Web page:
Yanfeng Shows Autonomous Vehicle Interior Concepts

Yanfeng's recently unveiled XiM18 concept car exemplifies how future vehicles will redefine interior design. (Yanfeng)

Invisible A-pillars, hidden air vents, moving floor consoles, power rotating seats, color-changing overheads, and other non-traditional interior features will soon redefine the vehicle cabin.

Yanfeng's smart interior surfaces take inspiration from the increased technology and information needs in vehicle interiors. (Yanfeng)
Yanfeng's smart interior surfaces blend-in with the decor. (Yanfeng)
Yanfeng Automotive Interior's CEO Johannes Roters at the opening of the company's new Novi, MI, headquarters (Yanfeng)
Yanfeng's Nathan Bowen talks to workers and guests during a recent Novi, MI, grand opening ceremony. In the future, the building will also house a technical center for instrument panel engineering and testing. (Yanfeng)

“The most significant interior trend is that the vehicle cabin is becoming the next living space,” said Johannes Roters, CEO of Yanfeng Automotive Interiors, adding that the cabin changes are an outgrowth of autonomous driving, shared mobility.

Roters and Nathan Bowen, Yanfeng’s Vice President & General Manager of the Americas, recently spoke with Automotive Engineering inside the company’s new 93,000 ft2 Novi, MI, facility.

Vehicle interiors may become a haven of smart surfaces. It’s a vision underscored by Yanfeng’s eXperience in Motion (XiM 18) concept car, which depicts cabin surfaces as interactive touch-points for occupants. “We are creating a different environment inside of the car through smart surface technology,” Roters said.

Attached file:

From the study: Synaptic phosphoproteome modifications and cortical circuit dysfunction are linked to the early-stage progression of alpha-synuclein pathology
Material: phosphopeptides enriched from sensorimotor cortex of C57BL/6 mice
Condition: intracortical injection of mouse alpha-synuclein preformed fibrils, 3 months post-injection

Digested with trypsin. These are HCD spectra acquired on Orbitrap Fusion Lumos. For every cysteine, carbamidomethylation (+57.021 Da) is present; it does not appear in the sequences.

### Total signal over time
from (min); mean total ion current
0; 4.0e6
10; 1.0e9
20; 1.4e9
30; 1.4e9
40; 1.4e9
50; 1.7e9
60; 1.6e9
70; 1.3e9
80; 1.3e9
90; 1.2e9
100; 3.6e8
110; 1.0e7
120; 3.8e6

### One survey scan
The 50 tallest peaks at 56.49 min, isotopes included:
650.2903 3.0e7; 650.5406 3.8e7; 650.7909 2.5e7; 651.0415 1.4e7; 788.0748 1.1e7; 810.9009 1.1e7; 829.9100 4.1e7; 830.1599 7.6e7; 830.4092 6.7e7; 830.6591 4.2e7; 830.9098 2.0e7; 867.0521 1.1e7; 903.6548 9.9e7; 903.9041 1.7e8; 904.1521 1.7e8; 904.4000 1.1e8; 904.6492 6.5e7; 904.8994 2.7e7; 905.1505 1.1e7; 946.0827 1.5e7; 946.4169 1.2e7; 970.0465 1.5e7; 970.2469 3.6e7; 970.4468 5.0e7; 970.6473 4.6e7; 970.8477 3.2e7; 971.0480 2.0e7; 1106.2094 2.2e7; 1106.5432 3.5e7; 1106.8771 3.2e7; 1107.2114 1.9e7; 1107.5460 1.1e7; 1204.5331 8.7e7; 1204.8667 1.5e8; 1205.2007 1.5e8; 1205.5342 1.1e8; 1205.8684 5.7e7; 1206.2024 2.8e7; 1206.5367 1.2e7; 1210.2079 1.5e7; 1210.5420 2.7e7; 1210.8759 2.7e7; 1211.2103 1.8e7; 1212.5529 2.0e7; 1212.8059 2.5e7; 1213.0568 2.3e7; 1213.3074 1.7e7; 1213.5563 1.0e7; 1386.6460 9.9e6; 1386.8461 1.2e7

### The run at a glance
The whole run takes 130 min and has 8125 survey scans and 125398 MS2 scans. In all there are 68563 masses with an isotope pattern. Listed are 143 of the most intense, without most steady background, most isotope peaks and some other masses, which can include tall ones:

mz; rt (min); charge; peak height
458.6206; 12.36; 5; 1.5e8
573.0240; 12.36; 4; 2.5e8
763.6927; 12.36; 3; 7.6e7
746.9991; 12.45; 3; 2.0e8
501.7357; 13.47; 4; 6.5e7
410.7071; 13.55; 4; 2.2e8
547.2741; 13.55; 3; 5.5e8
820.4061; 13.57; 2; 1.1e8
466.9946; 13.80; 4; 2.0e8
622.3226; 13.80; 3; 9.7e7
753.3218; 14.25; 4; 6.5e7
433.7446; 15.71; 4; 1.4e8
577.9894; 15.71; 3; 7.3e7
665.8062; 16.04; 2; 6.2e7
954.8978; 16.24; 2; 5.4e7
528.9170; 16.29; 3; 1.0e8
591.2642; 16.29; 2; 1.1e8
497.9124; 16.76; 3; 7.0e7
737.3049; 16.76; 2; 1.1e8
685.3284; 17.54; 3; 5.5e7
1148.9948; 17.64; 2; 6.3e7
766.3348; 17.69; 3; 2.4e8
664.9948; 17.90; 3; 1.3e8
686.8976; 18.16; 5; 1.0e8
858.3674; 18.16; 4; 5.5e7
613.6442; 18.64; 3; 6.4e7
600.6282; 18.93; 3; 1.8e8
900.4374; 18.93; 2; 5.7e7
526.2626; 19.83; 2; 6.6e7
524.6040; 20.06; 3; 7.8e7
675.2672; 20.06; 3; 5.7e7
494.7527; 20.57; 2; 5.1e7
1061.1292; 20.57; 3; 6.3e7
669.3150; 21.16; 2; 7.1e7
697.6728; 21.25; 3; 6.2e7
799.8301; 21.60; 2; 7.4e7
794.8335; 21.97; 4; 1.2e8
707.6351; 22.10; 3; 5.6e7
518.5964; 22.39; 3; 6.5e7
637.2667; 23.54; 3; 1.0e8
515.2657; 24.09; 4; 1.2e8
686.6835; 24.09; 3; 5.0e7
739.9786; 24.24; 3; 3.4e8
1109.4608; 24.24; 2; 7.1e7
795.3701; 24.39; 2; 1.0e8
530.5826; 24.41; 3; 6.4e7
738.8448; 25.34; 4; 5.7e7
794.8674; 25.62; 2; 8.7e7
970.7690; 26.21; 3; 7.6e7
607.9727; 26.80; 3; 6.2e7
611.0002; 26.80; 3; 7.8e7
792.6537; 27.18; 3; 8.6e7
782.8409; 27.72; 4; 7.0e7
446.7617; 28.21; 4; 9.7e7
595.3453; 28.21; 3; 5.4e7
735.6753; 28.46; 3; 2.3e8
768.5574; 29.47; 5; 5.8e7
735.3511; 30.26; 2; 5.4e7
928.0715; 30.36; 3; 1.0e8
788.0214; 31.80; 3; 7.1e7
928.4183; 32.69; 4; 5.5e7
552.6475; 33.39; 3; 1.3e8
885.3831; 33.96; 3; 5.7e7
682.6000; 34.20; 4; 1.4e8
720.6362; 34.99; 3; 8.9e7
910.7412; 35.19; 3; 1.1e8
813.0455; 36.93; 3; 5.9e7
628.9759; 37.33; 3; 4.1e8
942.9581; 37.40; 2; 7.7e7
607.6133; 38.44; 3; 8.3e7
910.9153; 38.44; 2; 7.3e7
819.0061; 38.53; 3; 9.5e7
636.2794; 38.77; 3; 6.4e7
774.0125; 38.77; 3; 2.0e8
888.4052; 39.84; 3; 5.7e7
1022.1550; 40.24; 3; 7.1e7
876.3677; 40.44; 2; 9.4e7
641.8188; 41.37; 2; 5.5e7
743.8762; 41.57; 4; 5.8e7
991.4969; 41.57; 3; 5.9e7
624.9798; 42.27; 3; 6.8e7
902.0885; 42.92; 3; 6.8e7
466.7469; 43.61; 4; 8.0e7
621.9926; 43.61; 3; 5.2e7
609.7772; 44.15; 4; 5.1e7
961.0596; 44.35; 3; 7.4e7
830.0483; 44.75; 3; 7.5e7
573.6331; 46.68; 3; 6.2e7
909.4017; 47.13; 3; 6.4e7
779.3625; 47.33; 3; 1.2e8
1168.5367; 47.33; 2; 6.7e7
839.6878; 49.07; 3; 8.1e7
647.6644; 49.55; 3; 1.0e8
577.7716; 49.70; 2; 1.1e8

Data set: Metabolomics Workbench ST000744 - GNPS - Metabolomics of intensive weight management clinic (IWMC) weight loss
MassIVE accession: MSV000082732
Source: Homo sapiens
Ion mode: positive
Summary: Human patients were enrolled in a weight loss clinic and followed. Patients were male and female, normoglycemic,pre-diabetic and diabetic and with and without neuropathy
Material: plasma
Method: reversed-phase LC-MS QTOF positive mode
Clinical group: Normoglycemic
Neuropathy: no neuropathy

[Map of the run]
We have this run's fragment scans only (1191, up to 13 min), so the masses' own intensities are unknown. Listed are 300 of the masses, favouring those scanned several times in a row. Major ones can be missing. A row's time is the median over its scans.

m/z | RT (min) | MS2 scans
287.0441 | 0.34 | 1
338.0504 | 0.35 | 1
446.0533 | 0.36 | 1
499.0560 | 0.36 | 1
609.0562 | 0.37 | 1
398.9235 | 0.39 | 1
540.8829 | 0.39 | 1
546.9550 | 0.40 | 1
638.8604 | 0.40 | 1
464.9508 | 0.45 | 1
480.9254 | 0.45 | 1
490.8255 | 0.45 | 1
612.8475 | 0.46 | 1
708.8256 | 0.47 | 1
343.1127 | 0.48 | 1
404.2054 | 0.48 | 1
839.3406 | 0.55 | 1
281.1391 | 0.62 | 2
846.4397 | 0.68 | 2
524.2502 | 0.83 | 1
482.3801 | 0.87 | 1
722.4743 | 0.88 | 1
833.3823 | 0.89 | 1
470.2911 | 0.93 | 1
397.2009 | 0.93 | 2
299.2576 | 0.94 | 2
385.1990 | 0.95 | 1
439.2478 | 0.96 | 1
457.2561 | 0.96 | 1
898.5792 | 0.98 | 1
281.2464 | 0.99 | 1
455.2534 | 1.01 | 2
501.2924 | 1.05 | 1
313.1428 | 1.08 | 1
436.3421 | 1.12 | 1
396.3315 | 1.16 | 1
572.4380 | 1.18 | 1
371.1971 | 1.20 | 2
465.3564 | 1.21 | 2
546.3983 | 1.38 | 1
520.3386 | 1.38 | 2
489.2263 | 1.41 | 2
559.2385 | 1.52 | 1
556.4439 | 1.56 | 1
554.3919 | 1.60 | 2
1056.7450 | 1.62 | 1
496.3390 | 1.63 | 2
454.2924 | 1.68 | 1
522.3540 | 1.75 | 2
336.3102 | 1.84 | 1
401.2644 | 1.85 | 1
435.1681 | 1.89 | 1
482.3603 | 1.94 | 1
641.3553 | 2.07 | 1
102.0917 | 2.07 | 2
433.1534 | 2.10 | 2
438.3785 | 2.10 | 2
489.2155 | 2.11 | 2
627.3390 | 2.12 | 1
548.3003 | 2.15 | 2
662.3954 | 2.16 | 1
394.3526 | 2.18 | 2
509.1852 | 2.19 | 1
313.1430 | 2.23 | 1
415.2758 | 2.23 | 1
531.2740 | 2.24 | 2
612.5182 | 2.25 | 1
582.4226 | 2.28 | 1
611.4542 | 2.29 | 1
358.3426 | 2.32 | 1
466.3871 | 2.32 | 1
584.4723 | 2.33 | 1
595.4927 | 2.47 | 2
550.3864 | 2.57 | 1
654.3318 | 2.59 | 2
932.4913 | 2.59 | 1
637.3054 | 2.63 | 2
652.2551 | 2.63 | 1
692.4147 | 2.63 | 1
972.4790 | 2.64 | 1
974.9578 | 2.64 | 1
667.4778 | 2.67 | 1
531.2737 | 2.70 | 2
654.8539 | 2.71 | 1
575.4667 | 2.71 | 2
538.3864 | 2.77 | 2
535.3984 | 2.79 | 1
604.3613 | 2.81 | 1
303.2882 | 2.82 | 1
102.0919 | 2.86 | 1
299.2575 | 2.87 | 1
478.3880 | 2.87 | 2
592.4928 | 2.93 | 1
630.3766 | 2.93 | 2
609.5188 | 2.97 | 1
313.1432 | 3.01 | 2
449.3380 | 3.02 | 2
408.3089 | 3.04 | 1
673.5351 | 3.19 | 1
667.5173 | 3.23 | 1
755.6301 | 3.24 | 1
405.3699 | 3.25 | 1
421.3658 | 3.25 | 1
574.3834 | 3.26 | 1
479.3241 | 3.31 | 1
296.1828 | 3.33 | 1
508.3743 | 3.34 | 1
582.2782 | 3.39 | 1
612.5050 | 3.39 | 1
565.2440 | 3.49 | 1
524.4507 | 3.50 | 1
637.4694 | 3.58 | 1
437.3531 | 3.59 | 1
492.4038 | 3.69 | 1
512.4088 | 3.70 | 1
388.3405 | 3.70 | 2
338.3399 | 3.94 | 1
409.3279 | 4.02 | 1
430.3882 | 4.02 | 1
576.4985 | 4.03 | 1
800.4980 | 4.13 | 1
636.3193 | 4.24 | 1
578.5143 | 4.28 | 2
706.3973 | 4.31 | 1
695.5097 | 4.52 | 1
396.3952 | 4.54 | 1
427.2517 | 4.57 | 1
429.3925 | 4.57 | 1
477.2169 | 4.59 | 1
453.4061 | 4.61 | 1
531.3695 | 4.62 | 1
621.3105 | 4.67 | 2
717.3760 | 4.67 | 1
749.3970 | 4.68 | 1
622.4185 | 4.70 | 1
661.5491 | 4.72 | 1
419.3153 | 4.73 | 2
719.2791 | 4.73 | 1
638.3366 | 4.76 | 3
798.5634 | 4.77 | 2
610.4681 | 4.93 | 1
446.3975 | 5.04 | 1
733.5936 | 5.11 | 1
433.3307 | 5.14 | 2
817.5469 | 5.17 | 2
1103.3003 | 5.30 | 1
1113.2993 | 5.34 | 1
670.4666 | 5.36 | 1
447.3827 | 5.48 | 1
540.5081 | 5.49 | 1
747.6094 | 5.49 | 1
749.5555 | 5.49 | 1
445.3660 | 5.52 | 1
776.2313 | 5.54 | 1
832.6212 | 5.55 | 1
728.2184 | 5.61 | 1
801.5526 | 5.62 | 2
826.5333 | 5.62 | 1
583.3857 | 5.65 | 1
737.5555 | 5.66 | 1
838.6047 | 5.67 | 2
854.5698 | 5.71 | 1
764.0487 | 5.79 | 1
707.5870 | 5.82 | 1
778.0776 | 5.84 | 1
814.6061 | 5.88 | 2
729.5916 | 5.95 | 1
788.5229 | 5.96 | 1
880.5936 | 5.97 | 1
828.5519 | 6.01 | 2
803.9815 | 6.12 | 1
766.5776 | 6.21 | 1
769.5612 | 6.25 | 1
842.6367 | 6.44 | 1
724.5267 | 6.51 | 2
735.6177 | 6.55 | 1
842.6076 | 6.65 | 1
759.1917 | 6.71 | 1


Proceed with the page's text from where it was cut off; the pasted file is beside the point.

While the XiM18 uses glass as the smart surface cover, other materials could be possible options as the technology progresses. The creation of a smart surface requires a PCB assembly, a lighting source and a cover surface. “One of the challenges is the material needs to have read-through capability, otherwise you’re pressing on a piece of wood, fabric, or other material without the ability to see the function target,” explained Bowen.

Safety is a top priority for engineers as occupants engage with smart surfaces from various seating positions. For instance, front seats in the XiM18 can rotate inward and slide rearward. The XiM18 concept has a camera that "takes ongoing pictures of where occupants are,” said Roters. That information will be useful in the development of next-generation safety systems.

The answer for how to protect an occupant who could be facing forward, rearward, or somewhere in between won’t be solved by a single entity. “The OEMs still have a critical role to play,” noted Bowen, “But when Yenfeng says, ‘This specific functionality is available,’ we also have to be able to say, ‘Here’s how you could conceptually make safety work within this [autonomous driving] space.”

Interior fit and finish will be just as important for an autonomous driving vehicle as it is on a conventional passenger vehicle.

“When you open the car door, you see the design and you want to be excited by this living space. When you touch a surface, you want the ‘feel’ of that material, whether it’s wood, leather, plastic, or something else. And the material should have a function, such as reducing vehicle mass or being a smart surface,” Roters said.

Yanfeng’s XiM18 included contributions from Adient (seats) and Kostal (electro-mechanical components). More than 60% of the new content on the XiM18 is production-ready, he said.

“Our strategy is to create this new living space with partnerships to bring different technologies into the vehicle,” Roters asserted. "We are excited about the future of vehicle interiors.”